Nicola Sturgeon will make history this weekend when she becomes the first ever serving First Minister of Scotland to speak at Pride.
The SNP politician confirmed her appearance at Glasgow Pride this Saturday with posts from both her First Minister and personal Twitter accounts.
“FM @NicolaSturgeon will participate in @prideglasgow on Saturday, Scotland’s largest #LGBTI festival,” a message read on the First Minister account.
Glasgow Pride 2016 ( @prideglasgow/Facebook)
Related: The ultimate LGBT Pride calendar
Out SNP MP Stewart McDonald added: “That will make @NicolaSturgeon the first ever serving First Minister & head of government anywhere in the UK to take part in Pride.”
And Nicola Sturgeon’s own account confirmed: “It will be a privilege to be the first serving First Minister to speak at Pride. See you on Saturday @prideglasgow.”
Over 5,000 people take part in the annual Glasgow Pride parade.
This year’s Pride Glasgow 2017 takes place on August 19 and 20 at Glasgow Green.
The event incorporates life performances at the the Pride Glasgow Arena, with performances form B*WItched, Saara Aalto and Kelly Llorenna, among others.
In a wide-ranging Q&A with PinkNews readers prior to this year’s snap General Election, the SNP leader made renewed call for Gender X passports, asked for a “full and independent investigation” into the persecution of LGBT people in Chechnya, and commited to helping increase trans* visibility in political elections.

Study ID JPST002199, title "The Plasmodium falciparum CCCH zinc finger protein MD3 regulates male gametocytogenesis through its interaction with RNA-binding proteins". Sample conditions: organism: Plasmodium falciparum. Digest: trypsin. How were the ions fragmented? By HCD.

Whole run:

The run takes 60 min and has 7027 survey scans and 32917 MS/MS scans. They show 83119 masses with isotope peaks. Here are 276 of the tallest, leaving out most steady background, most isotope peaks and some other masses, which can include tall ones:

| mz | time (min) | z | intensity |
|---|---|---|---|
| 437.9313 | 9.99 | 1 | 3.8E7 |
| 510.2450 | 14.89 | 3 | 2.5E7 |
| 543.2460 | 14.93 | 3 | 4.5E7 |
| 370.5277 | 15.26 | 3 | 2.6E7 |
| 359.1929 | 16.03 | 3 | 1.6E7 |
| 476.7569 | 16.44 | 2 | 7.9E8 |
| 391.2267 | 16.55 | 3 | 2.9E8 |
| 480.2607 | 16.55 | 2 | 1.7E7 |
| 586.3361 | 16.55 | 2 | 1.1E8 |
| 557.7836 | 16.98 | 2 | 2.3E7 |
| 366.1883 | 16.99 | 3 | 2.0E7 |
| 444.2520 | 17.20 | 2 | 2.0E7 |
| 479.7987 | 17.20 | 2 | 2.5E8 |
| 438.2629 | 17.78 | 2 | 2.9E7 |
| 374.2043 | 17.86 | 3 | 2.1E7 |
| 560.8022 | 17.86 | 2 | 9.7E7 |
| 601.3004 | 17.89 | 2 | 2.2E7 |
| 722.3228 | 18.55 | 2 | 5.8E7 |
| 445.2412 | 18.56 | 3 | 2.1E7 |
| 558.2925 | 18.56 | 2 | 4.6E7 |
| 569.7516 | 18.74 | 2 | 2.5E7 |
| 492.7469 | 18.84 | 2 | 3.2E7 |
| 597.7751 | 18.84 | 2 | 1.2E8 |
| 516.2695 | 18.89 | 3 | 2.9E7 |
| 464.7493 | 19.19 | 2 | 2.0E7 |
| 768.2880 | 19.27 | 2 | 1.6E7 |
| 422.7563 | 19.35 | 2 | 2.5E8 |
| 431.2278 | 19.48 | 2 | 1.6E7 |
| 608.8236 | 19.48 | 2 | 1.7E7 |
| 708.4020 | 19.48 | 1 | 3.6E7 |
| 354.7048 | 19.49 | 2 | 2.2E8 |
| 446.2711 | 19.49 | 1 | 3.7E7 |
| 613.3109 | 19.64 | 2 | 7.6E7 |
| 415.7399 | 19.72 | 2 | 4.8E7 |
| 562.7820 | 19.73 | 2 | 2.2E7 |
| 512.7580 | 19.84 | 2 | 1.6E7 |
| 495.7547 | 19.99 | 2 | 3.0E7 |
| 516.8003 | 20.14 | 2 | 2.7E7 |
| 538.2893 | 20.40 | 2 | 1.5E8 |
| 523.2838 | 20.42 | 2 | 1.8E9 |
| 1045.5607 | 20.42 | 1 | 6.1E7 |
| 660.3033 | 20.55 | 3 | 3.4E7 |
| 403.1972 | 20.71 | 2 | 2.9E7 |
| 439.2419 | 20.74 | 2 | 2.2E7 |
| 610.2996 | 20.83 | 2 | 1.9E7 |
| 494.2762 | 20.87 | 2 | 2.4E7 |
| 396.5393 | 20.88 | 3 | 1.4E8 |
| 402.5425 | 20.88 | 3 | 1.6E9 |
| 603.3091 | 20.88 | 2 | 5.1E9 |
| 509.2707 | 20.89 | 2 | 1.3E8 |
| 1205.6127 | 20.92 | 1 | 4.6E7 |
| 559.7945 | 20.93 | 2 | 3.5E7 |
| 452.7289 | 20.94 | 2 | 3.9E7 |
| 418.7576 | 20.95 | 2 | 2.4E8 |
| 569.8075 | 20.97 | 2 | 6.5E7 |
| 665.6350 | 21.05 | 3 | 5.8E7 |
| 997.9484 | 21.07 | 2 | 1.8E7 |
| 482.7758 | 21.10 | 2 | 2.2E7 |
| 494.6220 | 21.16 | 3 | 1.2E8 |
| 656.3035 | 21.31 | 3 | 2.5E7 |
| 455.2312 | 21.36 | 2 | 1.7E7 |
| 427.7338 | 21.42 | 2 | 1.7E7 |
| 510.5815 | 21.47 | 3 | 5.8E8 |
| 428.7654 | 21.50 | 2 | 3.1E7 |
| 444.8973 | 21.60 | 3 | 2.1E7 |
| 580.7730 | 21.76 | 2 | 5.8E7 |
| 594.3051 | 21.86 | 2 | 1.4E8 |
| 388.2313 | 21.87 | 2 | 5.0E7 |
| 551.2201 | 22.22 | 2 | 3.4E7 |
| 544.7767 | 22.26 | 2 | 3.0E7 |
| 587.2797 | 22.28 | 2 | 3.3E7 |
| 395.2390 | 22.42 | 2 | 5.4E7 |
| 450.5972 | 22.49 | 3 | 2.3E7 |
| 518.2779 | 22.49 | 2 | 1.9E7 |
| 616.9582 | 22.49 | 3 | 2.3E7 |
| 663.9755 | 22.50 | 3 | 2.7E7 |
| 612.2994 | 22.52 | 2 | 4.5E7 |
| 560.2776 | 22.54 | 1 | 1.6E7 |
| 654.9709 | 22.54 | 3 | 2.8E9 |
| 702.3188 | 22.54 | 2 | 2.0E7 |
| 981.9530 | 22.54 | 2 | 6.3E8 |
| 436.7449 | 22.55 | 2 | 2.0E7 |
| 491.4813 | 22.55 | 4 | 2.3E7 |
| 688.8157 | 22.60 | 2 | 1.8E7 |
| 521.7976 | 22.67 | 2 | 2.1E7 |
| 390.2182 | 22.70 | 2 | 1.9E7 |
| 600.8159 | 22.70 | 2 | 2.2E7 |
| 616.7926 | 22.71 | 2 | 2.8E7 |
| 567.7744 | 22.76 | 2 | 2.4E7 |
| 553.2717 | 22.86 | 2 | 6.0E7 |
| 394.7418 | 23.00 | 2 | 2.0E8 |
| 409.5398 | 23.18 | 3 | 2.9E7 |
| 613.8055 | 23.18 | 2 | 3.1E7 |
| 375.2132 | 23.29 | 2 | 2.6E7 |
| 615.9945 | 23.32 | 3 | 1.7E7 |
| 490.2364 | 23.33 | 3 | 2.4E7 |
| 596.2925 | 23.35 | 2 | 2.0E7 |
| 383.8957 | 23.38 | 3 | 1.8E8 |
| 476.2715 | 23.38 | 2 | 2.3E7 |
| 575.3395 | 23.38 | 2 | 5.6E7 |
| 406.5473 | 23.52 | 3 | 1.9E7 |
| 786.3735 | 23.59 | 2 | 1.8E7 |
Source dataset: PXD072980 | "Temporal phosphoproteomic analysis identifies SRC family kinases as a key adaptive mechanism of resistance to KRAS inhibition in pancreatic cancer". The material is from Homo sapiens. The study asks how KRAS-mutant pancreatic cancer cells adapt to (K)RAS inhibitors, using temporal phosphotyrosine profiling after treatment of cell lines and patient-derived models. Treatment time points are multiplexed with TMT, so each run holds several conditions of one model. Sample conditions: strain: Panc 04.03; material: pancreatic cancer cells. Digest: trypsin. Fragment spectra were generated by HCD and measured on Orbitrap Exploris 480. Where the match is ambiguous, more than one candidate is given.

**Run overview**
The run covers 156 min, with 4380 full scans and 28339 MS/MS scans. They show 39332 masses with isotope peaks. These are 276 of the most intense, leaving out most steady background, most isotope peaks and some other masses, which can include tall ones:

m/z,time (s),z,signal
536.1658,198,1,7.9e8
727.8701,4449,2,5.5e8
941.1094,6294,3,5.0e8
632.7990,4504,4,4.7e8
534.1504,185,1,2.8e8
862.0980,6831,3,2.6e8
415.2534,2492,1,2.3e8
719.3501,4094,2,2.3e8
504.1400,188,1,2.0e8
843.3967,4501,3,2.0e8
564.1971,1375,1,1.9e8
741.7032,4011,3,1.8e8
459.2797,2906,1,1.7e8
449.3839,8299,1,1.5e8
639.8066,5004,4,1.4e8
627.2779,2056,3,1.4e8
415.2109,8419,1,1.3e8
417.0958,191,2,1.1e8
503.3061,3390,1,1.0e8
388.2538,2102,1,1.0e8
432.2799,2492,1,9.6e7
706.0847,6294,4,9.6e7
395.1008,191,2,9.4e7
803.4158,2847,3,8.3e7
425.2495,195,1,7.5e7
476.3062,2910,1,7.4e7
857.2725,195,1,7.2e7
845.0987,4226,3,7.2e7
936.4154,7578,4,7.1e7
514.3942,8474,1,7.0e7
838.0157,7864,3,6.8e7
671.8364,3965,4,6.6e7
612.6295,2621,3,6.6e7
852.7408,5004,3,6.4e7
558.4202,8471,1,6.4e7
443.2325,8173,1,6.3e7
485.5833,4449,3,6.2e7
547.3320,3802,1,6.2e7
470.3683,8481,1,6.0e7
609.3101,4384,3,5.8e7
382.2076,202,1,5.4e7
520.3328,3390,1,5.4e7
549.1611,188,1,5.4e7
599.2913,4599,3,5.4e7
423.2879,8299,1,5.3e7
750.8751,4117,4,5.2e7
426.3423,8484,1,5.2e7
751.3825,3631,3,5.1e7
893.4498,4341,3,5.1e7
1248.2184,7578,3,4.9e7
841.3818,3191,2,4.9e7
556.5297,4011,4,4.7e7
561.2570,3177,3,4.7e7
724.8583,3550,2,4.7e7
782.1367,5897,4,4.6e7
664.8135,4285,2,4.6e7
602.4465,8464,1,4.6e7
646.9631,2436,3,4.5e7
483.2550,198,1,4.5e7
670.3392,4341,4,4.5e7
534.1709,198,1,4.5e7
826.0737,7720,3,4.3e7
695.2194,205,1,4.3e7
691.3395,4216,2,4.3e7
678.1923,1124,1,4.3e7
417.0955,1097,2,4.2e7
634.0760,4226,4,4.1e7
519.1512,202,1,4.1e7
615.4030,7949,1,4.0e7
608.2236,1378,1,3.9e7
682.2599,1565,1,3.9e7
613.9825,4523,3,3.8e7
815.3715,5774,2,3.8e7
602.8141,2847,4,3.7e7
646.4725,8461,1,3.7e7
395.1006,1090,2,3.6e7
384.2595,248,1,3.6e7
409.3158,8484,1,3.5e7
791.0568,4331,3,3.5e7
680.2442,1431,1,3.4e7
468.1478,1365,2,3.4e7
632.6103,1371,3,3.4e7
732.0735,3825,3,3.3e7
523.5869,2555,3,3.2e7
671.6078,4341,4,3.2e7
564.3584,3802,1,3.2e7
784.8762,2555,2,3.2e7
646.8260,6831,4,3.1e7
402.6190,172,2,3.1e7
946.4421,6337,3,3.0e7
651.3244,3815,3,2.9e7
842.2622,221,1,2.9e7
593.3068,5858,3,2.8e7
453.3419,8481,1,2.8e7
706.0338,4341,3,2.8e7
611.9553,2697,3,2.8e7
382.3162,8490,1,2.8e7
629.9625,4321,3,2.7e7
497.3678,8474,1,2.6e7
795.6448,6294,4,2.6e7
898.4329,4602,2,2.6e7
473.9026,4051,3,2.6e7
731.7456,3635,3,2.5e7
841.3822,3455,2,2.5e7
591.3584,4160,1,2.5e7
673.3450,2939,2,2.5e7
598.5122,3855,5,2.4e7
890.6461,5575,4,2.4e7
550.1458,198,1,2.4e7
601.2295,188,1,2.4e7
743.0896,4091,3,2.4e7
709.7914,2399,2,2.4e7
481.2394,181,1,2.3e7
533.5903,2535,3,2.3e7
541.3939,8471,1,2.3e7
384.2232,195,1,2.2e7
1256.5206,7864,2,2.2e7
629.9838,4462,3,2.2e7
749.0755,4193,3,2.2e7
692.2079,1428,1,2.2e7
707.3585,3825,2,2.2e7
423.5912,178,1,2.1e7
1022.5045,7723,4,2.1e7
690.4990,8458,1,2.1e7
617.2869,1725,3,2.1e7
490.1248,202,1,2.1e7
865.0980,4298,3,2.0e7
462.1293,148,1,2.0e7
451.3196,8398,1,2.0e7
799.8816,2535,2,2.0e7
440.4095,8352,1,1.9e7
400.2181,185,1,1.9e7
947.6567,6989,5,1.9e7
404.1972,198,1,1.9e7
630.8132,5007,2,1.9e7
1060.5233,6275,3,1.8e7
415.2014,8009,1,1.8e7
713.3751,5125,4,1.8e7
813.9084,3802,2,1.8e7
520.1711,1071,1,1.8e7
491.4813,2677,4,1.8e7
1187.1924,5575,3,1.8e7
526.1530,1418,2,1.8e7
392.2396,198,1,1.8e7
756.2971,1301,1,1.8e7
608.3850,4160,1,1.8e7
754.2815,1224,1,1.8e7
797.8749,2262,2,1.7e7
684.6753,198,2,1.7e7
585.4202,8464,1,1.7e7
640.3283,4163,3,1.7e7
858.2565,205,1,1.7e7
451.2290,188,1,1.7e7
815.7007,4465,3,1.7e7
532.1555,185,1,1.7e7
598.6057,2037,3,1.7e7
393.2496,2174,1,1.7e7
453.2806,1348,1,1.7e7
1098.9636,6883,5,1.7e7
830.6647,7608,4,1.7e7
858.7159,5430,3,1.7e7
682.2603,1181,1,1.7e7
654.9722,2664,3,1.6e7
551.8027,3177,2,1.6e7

“I’m proud of the huge progress that has been made in Scotland in recent years, and the role that the SNP has played in making that change happen – transforming Scotland into one of the best countries in the world for LGBTI equality,” she said.
SNP’s Nicola Sturgeon at her manifesto launch (Getty)
“The SNP is committed to securing full equality for LGBTI people. Equality and human rights are fundamental to our values and aims as a progressive social democratic party, and we have a strong record of championing LGBTI equality in government and at Westminster.”
More controversially, Ms Sturgeon claimed that Labour’s Kezia Dugdale had used a row over homophobic comments as a “smokescreen”.
Earlier this year, Mary’s Cathedral in Glasgow has become the first Scottish Episcopal Church to begin taking marriage bookings from same-sex couples.
The lay representative of the cathedral congregation, Dr Beth Routledge said: “When members of the congregation go to Glasgow Pride later this year, we’ll have a real sense of having helped to bring about greater equality for members of the LGBT communities.”